HMRC said the new service will also provide mobile adviser support at a range of convenient locations for those who need a face-to-face appointment Reuters

HM Revenue and Customs is to close all of its 281 walk-in tax enquiry centres, putting 1,300 jobs at risk.

The department said that after a successful seven-month trial in the North East of England, a new advice service will provide expert advisers to resolve issues on the phone, in depth and in one go.

HMRC said the new service, expected to save them £13m a year, will also provide mobile adviser support at a range of convenient locations for those who need a face-to-face appointment.

But the introduction of the new scheme, which is set to launch in May, will see HMRC's entire Enquiry Centre network close.

"HMRC is dedicated to providing help to customers when they need it," said Ruth Owen, HMRC's director general for personal tax.

She added: "The pilot showed that this is a valuable service for those who cannot get the help they need elsewhere."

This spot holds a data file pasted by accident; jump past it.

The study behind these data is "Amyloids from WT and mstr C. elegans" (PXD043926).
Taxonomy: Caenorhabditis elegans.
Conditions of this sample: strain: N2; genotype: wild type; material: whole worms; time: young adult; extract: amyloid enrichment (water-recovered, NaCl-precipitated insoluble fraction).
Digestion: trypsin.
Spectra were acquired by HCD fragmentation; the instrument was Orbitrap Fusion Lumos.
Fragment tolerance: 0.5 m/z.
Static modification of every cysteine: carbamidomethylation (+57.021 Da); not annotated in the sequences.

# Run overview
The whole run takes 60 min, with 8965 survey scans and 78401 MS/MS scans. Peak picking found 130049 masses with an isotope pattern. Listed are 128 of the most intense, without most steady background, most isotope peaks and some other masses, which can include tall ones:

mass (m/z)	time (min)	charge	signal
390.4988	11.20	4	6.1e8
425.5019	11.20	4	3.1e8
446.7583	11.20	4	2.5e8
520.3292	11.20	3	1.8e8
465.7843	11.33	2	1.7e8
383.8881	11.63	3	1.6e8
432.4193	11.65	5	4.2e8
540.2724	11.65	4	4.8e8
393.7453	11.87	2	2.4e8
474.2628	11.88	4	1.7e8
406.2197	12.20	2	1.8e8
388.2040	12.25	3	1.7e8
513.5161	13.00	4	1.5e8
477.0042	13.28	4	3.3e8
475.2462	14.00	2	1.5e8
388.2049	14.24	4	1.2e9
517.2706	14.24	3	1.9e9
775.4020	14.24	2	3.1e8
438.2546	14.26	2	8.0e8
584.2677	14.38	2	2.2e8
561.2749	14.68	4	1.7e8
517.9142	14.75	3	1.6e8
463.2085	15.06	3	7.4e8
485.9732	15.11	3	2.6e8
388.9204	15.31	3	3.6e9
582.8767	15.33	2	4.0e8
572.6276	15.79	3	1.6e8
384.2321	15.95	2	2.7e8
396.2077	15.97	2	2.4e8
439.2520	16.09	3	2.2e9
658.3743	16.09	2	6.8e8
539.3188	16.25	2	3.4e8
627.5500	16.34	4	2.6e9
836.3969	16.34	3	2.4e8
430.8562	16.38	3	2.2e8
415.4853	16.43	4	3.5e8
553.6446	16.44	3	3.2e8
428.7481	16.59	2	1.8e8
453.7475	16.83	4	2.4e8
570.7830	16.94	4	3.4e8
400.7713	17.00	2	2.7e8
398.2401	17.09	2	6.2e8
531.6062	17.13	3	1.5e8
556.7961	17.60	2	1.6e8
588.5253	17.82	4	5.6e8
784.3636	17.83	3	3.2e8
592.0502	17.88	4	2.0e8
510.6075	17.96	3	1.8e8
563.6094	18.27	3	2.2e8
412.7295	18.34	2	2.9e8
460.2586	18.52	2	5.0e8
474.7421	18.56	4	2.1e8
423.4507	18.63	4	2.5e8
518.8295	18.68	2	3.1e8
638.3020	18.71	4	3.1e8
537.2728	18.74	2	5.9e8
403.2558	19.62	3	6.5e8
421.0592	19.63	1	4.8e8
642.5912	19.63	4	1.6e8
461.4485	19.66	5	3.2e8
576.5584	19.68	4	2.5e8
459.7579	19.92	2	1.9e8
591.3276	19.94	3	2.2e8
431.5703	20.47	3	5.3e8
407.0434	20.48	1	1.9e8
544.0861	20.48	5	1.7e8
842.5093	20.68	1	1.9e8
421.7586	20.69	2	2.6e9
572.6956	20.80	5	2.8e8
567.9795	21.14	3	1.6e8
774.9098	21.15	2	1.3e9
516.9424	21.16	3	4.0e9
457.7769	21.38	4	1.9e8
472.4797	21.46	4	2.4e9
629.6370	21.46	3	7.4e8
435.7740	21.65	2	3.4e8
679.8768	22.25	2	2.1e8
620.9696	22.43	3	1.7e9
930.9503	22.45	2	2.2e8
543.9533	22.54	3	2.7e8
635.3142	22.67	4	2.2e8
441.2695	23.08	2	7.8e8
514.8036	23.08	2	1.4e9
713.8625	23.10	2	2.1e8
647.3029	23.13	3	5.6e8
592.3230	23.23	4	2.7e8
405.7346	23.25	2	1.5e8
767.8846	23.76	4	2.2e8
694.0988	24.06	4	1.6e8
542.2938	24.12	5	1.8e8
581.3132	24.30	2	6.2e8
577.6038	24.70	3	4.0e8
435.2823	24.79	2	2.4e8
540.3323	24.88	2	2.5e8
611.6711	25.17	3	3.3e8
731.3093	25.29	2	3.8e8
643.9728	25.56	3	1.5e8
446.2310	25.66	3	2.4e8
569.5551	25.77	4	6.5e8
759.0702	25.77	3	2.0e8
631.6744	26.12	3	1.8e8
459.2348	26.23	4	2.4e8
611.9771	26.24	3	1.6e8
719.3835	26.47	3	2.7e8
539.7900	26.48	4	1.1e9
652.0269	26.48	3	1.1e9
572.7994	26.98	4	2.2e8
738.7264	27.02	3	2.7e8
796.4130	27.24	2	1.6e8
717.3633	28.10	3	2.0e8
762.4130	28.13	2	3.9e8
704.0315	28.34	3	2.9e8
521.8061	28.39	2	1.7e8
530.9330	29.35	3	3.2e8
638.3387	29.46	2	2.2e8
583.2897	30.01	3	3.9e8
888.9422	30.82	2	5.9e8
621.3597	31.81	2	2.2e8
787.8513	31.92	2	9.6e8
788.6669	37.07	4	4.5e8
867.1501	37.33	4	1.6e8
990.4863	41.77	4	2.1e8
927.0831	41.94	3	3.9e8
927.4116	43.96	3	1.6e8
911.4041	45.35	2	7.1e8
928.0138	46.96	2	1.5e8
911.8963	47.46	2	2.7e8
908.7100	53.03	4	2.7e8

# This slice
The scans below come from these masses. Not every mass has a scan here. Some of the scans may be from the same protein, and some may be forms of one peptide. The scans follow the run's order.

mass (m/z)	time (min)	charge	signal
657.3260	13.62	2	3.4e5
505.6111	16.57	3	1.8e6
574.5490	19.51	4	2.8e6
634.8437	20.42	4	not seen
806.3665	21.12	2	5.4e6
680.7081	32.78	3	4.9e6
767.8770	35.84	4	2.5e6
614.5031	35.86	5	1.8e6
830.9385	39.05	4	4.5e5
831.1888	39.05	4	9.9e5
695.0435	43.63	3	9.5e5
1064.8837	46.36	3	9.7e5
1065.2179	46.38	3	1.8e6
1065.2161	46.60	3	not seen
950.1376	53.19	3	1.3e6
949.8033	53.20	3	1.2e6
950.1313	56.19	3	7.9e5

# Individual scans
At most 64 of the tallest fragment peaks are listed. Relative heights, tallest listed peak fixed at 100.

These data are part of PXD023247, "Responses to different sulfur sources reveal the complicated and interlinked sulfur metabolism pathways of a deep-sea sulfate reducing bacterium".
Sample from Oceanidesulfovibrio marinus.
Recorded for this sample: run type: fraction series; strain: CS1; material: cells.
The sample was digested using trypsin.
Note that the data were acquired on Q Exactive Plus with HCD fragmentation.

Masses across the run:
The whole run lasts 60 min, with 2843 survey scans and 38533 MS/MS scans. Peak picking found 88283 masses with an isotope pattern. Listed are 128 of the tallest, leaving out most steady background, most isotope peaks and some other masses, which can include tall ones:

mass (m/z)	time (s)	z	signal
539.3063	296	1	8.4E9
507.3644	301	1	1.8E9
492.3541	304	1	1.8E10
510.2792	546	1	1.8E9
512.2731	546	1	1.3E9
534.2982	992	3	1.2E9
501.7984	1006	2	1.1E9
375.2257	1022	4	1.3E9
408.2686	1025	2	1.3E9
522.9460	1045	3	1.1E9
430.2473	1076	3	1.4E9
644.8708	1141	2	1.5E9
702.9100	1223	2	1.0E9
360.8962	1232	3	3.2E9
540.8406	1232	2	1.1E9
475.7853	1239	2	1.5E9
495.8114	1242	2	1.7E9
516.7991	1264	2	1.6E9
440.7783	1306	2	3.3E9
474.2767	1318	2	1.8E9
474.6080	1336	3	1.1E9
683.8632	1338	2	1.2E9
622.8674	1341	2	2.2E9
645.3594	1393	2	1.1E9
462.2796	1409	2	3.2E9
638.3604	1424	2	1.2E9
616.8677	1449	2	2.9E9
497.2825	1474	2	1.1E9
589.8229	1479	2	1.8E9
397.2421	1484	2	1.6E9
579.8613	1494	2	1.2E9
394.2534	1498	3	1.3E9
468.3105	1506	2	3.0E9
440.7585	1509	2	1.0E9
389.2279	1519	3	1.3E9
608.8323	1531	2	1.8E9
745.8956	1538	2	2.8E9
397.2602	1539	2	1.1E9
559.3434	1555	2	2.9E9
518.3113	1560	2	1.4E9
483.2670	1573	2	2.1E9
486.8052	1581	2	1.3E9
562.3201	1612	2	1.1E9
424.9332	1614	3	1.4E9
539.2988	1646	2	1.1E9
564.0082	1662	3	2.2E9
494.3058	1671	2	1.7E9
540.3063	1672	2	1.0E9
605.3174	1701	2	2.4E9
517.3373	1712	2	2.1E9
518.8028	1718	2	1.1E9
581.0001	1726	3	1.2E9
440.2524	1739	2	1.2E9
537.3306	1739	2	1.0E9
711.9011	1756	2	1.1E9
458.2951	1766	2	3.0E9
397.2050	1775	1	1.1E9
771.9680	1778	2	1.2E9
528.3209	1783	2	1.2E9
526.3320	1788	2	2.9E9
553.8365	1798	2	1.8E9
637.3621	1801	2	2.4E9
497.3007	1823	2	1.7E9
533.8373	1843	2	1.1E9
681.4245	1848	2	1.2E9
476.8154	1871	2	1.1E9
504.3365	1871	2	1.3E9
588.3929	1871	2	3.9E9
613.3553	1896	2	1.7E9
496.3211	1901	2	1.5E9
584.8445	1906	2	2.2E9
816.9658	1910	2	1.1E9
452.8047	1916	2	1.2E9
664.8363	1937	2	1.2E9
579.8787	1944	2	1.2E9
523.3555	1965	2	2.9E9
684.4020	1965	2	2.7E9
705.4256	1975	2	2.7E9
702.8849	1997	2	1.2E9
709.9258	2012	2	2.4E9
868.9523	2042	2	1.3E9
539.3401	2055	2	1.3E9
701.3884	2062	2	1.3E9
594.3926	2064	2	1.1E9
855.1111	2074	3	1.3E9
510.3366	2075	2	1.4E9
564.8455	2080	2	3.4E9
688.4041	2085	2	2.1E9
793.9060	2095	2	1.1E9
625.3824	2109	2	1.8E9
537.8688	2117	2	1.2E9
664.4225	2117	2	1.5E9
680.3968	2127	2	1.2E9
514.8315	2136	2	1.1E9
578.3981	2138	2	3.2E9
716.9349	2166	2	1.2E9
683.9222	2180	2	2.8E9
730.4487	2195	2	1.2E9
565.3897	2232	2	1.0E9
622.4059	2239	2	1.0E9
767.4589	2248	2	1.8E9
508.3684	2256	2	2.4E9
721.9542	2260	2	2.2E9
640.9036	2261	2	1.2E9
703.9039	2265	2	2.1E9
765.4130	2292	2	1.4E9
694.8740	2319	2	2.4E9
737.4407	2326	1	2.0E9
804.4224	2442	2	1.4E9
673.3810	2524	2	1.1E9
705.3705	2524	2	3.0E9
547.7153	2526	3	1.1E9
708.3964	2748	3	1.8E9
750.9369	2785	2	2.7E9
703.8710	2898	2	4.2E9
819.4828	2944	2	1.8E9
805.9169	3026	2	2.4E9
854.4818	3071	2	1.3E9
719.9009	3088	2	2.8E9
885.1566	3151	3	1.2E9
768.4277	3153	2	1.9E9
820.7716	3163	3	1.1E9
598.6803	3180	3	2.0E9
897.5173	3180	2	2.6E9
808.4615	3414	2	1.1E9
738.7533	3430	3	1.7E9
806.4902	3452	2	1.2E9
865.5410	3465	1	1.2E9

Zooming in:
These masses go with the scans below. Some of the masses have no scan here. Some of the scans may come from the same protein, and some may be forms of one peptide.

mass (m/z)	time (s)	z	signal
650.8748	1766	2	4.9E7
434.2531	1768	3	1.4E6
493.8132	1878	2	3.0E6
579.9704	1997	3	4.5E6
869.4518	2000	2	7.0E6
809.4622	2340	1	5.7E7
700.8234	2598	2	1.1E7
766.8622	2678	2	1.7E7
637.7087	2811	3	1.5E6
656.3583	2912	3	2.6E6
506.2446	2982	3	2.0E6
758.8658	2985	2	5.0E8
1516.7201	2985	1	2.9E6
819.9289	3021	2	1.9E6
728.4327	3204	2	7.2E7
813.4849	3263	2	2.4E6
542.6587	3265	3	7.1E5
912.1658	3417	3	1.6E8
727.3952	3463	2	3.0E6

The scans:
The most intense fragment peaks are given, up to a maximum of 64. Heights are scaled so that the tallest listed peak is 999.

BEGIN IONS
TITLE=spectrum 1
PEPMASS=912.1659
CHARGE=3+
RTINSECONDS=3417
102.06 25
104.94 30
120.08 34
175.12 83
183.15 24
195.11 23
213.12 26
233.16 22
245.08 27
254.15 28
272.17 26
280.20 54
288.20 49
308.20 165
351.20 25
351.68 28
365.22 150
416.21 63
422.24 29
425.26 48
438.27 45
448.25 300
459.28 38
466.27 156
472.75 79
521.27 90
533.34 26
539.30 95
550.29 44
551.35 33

The department claimed the new programme will save customers around £17m a year in lost time and travel costs, and will save taxpayers more than £27m a year, as a result of the closure of the Enquiry Centre network.

HMRC also argued only a very small minority of the department's customers ever use one of the walk-in centres, and demand halved from five million visitors in 2005 to 2006 to fewer than two million in 2013.

The department said it is discussing the impacts of the proposed changes with staff in Enquiry Centres and its unions.

A spokesman for HMRC told IBTimes UK that the department expects the majority of the 1,300 Enquiry Centre workers to move jobs to the new system.

The spokesman also explained a voluntary exit option would be available to the employees.

But the Public and Commercial Services Union (PCS), which represents staff at HMRC, claimed the closures would "abandon vulnerable taxpayers and could cost more than it will save".

"HMRC has failed to make the case for closing these offices that provide a lifeline for vulnerable taxpayers," said Mark Serwotka, general secretary of the PCS.

He added: "These closures seriously undermine the government's claim it wants to ensure people pay their taxes, and it makes no economic sense to continue cutting jobs from the very department that collects the revenue that funds the public services we all rely on."